Whatever (1994) by Michel Houellebecq: A superb declaration of hostilities

Old favourites: Houellebecq writes about sexuality as ‘a system of social hierarchy’ from a stronghold of abjection

Michel Houellebecq brutally announced what may now be becoming apparent: we don’t really want sexual liberation any more. Photograph: Oliver Berg/EPA

Michel Houellebecq brutally announced what may now be becoming apparent: we don’t really want sexual liberation any more. Photograph: Oliver Berg/EPA

 

In a text that was first published in French in 1997, Michel Houellebecq offers some advice to those pursuing the writer’s vocation: “All societies have their points of least resistance. Put your finger on the wound, and press down hard.” He also recommends hitting the bottle as you are “tossed back and forth between bitterness and anguish”, and milking the welfare state in order to thrive like a parasite “upon the body of wealthy societies in a state of decay”. Decidedly, we are not in the noble halls of Marcus Aurelius or Seamus Heaney.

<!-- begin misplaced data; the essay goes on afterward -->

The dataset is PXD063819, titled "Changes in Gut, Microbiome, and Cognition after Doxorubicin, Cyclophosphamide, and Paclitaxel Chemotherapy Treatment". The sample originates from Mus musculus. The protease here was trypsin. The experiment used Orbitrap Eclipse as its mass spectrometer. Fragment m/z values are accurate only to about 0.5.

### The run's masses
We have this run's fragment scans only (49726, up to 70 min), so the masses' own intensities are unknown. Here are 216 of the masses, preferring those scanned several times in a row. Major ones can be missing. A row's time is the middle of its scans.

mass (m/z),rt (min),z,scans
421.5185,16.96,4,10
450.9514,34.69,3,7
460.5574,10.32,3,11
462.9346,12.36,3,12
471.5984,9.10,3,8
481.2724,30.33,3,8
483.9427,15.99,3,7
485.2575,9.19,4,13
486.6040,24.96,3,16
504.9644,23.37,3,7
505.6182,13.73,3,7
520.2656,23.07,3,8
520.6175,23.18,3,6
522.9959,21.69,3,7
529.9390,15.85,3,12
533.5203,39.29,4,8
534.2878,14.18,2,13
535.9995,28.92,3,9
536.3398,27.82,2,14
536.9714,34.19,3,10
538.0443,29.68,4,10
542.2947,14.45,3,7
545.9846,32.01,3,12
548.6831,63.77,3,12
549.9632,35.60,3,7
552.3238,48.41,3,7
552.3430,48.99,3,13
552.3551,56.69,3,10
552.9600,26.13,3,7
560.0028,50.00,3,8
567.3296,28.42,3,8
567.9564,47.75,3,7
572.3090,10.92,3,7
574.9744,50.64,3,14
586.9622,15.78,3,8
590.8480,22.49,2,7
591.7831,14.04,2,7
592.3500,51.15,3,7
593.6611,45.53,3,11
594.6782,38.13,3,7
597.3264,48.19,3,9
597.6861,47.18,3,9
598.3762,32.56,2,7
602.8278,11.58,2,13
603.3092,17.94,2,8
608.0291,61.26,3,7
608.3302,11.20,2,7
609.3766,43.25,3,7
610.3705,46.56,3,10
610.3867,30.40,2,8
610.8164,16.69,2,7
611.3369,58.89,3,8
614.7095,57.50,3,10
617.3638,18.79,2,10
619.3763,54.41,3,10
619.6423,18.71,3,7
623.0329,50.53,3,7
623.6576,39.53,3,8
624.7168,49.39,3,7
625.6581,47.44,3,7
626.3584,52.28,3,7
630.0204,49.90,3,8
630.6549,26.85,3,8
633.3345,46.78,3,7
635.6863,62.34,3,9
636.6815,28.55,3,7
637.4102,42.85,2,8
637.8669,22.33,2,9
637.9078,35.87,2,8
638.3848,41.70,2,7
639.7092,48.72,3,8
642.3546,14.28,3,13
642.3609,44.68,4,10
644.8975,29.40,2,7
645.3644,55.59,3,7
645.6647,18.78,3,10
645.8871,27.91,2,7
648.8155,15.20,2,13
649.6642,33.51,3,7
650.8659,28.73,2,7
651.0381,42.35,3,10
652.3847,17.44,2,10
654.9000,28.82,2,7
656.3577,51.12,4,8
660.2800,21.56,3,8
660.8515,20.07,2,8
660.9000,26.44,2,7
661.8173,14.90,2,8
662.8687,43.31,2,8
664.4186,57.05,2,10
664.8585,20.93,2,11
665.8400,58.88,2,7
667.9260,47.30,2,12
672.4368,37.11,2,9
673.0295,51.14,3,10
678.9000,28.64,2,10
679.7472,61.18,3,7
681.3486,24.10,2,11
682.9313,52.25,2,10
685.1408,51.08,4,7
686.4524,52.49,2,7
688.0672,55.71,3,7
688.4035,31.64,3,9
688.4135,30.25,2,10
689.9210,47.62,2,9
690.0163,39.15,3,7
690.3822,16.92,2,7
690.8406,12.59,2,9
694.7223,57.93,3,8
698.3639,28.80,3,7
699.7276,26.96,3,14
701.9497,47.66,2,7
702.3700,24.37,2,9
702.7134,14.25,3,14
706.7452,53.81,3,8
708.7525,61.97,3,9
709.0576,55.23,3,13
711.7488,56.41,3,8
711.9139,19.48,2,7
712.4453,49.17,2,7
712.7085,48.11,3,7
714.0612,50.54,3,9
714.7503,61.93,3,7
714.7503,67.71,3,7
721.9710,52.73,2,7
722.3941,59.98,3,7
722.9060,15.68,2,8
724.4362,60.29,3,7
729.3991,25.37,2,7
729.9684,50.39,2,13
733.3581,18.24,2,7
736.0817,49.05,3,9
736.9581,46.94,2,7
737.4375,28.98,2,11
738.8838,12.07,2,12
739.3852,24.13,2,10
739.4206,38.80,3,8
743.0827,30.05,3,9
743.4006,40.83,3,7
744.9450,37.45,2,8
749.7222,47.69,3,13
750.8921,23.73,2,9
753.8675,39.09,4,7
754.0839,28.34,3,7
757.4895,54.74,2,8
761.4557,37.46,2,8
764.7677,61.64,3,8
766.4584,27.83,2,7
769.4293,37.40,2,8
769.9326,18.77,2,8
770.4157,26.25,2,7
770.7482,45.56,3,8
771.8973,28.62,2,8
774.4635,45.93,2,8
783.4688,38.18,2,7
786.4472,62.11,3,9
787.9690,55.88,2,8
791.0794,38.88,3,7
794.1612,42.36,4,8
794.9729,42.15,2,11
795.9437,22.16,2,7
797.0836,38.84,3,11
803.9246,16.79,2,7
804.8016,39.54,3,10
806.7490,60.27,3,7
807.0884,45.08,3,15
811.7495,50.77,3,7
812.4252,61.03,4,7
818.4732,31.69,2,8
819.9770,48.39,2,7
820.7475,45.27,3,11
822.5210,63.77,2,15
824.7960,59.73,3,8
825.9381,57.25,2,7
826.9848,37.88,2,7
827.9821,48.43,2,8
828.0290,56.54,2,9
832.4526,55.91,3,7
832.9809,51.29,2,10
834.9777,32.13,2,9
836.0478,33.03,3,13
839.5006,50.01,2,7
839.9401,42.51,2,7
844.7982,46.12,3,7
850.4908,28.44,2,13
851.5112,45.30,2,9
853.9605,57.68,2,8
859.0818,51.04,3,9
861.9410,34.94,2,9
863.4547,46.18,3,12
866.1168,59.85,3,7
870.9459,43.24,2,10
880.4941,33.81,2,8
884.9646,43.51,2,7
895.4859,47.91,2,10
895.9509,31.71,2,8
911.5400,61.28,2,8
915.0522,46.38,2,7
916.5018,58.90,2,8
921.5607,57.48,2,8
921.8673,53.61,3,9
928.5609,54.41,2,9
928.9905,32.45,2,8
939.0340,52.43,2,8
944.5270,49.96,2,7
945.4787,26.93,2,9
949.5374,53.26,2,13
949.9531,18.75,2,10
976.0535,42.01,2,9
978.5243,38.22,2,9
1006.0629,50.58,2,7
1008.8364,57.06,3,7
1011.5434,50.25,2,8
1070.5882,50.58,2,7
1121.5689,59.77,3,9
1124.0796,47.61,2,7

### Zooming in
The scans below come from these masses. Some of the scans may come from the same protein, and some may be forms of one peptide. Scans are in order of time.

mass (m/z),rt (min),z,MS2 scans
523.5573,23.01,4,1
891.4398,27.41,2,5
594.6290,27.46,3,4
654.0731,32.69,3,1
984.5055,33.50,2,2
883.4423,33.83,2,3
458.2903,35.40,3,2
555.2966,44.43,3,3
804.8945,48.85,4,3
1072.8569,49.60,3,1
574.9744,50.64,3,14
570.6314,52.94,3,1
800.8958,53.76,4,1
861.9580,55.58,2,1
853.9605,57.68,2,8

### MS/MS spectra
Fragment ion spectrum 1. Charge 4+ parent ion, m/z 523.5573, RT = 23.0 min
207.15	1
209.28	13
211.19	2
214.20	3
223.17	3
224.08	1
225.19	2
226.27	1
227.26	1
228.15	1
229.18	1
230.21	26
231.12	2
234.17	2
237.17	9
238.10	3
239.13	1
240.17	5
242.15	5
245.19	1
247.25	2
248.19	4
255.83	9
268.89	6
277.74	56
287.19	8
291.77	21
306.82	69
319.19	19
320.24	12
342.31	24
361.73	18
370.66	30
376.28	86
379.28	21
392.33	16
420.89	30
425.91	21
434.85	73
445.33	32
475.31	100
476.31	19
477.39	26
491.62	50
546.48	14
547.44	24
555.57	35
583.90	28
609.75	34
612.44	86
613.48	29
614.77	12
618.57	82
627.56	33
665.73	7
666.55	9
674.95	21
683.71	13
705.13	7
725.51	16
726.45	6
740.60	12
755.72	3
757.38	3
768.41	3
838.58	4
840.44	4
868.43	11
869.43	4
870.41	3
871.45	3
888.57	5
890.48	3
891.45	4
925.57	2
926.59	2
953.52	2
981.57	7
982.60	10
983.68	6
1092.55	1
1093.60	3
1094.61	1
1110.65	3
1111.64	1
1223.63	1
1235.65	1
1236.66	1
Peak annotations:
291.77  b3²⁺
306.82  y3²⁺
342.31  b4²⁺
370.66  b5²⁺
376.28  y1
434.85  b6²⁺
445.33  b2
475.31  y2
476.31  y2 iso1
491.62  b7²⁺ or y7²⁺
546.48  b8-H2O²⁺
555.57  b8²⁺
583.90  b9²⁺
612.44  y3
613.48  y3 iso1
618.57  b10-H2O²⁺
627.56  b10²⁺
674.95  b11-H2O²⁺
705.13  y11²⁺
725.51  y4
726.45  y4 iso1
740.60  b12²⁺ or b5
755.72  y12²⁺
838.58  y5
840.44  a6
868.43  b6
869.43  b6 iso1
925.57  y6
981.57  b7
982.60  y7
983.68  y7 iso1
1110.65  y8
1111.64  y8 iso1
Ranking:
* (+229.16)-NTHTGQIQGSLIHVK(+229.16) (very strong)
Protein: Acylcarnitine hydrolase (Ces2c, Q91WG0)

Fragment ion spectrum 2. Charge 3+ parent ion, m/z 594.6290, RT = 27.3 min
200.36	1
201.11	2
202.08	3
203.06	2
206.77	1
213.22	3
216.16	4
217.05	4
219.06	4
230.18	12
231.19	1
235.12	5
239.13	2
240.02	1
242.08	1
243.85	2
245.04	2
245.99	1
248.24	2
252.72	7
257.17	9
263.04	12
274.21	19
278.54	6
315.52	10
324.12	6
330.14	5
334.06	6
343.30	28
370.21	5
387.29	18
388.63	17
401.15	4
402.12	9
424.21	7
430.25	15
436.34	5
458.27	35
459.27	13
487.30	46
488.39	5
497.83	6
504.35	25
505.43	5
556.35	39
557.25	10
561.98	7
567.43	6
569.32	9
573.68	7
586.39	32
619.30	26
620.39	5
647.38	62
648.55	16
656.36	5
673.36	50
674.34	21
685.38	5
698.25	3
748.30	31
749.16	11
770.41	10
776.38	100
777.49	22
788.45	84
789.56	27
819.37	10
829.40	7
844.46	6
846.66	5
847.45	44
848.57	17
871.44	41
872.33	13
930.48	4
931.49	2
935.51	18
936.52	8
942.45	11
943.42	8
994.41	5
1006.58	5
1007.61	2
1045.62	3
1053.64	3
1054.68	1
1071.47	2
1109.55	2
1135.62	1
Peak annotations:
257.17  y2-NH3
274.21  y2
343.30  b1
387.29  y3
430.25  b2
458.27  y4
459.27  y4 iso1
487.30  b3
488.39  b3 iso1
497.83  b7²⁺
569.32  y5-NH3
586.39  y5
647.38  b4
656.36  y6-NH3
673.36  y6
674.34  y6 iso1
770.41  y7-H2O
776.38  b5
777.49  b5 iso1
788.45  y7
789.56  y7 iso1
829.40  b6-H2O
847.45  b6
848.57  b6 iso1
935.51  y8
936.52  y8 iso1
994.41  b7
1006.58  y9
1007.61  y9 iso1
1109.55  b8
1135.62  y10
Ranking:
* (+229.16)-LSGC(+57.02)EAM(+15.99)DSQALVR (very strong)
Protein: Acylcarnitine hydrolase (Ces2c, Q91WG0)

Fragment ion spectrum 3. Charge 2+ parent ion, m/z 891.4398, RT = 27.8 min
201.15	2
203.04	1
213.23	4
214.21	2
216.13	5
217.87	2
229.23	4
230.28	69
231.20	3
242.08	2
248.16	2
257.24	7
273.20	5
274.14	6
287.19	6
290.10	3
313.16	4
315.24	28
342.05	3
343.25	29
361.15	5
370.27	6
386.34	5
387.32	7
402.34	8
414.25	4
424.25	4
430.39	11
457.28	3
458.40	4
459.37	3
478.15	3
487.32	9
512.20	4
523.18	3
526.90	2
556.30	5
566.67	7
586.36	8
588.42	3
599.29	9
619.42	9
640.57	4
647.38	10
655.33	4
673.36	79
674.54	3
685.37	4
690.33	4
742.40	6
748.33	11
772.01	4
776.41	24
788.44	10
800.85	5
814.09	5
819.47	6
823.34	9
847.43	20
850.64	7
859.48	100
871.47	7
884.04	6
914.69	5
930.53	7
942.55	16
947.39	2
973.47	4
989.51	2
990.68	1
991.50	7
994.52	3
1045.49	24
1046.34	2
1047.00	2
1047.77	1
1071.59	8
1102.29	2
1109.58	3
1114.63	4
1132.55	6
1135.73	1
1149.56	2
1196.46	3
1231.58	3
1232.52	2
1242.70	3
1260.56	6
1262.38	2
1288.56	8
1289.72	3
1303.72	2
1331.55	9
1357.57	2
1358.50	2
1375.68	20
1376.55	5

True to his word, Houellebecq has delivered multiple blows to society’s solar plexus. He writes from a stronghold of abjection, where he has nothing to lose. While his masterpiece is Atomised – among the most distressingly original works of our times – his slim first novel is a superb declaration of hostilities. Published in English as Whatever, its original French title is more suggestive, translating as The Extension of the Domain of the Struggle.

Our narrator is a sexually frustrated chain smoker with an office job. Reflecting bitterly on his inability to seduce women and the exhaustion of the age, he takes a work trip to the provinces with a gormless and unattractive colleague named Tisserand. After a series of humiliations at ugly discotheques, he encourages Tisserand to commit racist murder to avenge his exclusion from the erotic paradise of the young and seductive.

Two decades before the emergence of the incels, the tech-amplified gender animosity, and the current mood of sexual paranoia, Houellebecq brutally announced what may now be becoming apparent: we don’t really want sexual liberation any more; it wasn’t worth the cost. We emerged from the cage, found ourselves at the mercy of the law of the jungle – the sexual free market – and now we’d rather go back inside and lock the door.

With the lucidity of the depressed, Houellebecq’s shattered narrator drives home the bitter message that the free-love generation were too naive to discern: “Sexuality is a system of social hierarchy.”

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